Now, a righteous judge must decide a case according to the law; and, where law is violated, he must condemn the violator according to the penalty mentioned in the law, no matter who the culprit may be, whether a near relative or the judge himself. [In Pennsylvania this really happened last month. A judge unwittingly violated a State law, condemned and fined himself according to the prescribed penalty.] Thus with Jehovah, when his loved child and creature Adam violated law, he must condemn him. Since the law was, "In the day that thou eatest thereof dying, thou shalt DIE," the Judge must execute the penalty, and sent the cherubim, drove the condemned ones from the garden of life-sustaining trees into the barren land outside, (where they would be unable to sustain life and must die), the sterile and unprepared earth; left in that cursed or barren condition because God foreknew its necessity as the prison or work-house in which man should exhaust his condemned life and realize the bitterness and evil of violating God's law.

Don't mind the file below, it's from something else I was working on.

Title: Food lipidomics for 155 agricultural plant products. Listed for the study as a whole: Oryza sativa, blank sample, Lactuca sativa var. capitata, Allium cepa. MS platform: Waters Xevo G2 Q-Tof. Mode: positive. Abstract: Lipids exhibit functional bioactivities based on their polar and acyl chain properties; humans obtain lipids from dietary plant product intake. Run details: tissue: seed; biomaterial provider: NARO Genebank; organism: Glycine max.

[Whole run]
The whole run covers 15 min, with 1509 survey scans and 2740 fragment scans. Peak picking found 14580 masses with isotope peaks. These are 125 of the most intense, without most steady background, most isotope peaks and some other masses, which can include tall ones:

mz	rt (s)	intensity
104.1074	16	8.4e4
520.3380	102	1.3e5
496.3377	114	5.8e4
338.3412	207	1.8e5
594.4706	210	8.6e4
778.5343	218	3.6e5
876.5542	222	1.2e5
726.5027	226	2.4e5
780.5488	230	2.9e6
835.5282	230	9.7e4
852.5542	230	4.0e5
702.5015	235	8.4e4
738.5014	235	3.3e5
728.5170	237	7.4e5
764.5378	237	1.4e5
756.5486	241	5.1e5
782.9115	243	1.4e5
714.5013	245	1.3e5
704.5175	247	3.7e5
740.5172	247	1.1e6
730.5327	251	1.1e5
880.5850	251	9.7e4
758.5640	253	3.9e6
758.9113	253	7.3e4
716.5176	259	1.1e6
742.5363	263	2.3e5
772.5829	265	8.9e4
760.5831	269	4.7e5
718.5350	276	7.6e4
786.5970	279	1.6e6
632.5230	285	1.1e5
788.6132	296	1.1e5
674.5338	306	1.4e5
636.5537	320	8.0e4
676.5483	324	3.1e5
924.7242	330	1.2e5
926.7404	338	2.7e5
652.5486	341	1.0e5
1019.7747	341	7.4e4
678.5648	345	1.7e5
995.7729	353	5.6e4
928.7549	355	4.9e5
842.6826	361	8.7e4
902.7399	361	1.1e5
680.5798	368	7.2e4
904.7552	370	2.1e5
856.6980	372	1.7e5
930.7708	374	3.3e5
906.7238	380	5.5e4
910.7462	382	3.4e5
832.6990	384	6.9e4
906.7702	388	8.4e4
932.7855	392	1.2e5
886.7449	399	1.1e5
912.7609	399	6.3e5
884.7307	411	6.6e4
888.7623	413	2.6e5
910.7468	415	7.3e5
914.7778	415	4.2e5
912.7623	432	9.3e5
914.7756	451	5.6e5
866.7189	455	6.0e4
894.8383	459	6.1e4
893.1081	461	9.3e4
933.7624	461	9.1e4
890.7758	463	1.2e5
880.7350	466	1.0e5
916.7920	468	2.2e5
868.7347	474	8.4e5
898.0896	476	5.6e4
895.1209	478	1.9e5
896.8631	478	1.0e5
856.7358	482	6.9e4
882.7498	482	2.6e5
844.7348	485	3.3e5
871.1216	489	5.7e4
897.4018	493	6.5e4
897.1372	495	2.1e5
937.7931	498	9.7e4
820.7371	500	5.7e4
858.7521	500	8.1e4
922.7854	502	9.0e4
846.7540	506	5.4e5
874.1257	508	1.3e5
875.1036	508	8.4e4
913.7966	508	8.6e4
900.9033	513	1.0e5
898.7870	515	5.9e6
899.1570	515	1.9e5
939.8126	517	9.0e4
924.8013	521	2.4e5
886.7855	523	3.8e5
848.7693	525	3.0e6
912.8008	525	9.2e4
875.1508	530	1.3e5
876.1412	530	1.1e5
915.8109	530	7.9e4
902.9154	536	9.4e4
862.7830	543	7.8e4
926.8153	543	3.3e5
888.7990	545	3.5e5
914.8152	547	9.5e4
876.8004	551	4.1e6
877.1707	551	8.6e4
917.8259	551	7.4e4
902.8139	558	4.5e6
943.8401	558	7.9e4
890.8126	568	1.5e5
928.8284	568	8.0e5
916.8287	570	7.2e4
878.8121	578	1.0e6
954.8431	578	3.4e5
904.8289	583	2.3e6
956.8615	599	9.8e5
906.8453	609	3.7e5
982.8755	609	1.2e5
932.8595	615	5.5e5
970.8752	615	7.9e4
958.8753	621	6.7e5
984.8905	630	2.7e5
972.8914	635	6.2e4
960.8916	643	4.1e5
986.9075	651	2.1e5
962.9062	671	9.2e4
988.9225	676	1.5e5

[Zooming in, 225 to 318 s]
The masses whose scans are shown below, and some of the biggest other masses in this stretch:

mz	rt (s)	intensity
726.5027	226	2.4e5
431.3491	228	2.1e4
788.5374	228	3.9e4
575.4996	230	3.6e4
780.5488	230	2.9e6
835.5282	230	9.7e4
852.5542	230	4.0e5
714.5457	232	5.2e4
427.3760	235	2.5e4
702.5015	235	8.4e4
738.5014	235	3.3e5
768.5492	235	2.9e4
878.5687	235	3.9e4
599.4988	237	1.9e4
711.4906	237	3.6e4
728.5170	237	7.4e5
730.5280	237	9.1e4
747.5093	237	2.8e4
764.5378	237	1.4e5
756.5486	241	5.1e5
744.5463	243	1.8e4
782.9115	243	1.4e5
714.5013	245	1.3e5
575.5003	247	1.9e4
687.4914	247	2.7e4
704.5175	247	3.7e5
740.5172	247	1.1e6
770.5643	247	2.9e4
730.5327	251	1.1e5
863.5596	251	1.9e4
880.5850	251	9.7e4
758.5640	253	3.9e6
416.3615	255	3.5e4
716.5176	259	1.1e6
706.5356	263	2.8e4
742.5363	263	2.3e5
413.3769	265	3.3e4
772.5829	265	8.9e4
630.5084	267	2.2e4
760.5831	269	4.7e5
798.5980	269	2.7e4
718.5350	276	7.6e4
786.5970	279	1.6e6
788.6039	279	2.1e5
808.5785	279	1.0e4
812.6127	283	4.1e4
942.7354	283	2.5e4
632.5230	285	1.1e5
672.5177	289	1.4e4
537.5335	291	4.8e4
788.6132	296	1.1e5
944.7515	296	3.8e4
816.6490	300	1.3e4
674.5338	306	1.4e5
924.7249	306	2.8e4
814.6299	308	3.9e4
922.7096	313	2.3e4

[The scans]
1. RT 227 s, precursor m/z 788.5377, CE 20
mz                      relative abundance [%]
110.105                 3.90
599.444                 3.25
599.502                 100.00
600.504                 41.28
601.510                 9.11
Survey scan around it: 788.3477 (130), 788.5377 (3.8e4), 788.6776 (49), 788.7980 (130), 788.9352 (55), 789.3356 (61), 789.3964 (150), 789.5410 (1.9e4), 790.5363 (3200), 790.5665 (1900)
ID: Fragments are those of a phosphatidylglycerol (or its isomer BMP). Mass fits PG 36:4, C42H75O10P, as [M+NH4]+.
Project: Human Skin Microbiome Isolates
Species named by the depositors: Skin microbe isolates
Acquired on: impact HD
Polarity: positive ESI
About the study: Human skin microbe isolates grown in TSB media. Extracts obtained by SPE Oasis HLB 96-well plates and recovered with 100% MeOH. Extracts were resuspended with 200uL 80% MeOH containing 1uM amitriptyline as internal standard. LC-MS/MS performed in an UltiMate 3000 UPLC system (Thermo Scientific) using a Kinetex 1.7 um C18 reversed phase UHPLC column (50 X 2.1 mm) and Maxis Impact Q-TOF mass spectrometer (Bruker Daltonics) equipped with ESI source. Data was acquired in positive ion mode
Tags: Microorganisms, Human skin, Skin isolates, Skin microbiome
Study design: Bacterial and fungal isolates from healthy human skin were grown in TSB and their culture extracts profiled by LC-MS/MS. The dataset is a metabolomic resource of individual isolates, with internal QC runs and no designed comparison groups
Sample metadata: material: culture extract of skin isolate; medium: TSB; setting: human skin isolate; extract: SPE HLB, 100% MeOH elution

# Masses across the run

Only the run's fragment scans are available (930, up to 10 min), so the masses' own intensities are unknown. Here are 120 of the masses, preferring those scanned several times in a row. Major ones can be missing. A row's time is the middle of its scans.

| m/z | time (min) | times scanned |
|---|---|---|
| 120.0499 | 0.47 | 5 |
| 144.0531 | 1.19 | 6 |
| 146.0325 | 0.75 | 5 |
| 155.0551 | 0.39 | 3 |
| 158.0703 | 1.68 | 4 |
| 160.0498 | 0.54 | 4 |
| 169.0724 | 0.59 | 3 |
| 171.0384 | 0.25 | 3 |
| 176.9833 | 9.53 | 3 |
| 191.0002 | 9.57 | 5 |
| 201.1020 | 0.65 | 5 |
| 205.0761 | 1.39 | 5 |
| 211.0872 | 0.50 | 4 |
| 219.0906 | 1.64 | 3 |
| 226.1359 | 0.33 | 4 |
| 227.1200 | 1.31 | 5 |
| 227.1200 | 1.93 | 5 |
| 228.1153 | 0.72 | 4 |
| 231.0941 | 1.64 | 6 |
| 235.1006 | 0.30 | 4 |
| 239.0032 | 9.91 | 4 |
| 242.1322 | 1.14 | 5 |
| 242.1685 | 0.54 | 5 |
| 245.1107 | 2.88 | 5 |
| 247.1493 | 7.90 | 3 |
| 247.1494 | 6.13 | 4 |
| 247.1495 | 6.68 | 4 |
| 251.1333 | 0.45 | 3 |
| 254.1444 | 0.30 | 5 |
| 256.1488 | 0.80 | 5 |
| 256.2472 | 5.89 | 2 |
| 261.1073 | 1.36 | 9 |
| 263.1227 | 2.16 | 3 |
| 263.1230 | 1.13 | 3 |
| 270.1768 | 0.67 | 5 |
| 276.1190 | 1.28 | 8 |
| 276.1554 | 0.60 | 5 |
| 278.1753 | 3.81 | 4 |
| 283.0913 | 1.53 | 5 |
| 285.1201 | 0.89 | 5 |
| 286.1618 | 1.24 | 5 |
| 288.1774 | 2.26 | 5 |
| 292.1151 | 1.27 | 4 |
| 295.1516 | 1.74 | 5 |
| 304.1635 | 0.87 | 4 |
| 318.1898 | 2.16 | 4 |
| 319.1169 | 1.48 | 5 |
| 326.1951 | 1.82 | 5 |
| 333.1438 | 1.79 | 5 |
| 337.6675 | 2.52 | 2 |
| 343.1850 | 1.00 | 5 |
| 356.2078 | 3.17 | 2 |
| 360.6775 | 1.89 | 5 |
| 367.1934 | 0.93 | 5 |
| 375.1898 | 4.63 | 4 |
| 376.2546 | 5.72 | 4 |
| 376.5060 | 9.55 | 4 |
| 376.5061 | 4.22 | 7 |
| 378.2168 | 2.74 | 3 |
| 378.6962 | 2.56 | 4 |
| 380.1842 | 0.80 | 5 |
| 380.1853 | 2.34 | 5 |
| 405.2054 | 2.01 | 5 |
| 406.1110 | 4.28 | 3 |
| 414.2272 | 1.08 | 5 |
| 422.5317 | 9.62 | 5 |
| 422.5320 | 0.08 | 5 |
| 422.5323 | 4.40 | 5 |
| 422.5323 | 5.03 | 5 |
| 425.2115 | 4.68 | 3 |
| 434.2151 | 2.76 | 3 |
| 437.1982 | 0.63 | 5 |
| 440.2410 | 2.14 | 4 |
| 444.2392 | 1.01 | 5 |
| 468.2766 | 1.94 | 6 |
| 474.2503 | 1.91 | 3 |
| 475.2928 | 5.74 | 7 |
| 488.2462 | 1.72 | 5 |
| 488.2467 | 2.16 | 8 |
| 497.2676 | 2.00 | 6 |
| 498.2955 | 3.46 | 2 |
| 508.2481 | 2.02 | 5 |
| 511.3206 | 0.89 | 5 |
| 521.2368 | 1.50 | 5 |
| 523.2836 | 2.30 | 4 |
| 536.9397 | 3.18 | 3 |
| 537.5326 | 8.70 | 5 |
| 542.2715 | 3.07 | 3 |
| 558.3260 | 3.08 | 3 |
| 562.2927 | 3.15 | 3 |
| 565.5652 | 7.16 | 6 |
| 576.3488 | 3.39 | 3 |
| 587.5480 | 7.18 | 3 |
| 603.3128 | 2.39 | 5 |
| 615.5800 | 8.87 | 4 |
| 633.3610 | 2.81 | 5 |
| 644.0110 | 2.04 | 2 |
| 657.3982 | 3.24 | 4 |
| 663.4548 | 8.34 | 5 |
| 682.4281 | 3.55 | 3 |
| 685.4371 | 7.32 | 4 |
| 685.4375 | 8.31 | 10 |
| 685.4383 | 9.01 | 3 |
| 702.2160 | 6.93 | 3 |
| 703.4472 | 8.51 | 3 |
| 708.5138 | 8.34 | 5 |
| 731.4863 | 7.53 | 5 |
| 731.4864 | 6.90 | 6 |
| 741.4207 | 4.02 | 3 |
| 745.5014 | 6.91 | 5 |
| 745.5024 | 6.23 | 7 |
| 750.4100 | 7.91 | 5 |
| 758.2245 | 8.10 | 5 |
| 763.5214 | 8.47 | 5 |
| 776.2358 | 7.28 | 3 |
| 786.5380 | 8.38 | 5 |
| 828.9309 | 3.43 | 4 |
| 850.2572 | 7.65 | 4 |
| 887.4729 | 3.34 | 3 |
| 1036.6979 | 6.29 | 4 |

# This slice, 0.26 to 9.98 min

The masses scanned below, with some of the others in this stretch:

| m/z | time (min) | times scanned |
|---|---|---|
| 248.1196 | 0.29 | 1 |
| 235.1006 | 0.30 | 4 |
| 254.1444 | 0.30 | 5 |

The prisoner who is guilty, and who hears his sentence uttered by the judge, may often think of the judge as his pitiless ENEMY and may seldom know of the sympathy and love of the man existing behind the stern look of the magistrate who represents THE LAW. So, too, some who appreciate not the love element in the character of the Judge of all the earth, and see not the wise provision of the Law which cuts off from life the disobedient, and will not permit them to live forever in sin, such think of God only as the unbending and severe Judge. It is only those who have caught a glimpse of God's plan for the liberating of the guilty prisoner whom He himself had justly condemned—only these can realize the great love wherewith the Judge loved us while we were yet sinners, while he was condemning us, and while he was permitting our deliverance into the great prison-house of death.

The Judge did not show much of His love for quite a while, but merely thundered forth the disapproval of Law against sin and its penalty, against sinners, sternly declaring that the Law cursed all such—was at enmity or opposition to them. Thus did the Judge convince all of the exceeding sinfulness of sin, and then in due time He showed His love for the prisoners by himself providing the ransom. In this was manifested the love of God toward us, [R504 : page 3] because that God sent his only begotten Son into the world, that we might live through him (1 John 4:9). Now, all may see that this causes the character of the Judge to shine out the brighter. His great love and pity is seen the more clearly as we mount it upon the background of unbending justice, which could in "no wise clear the guilty," even though pitied and loved.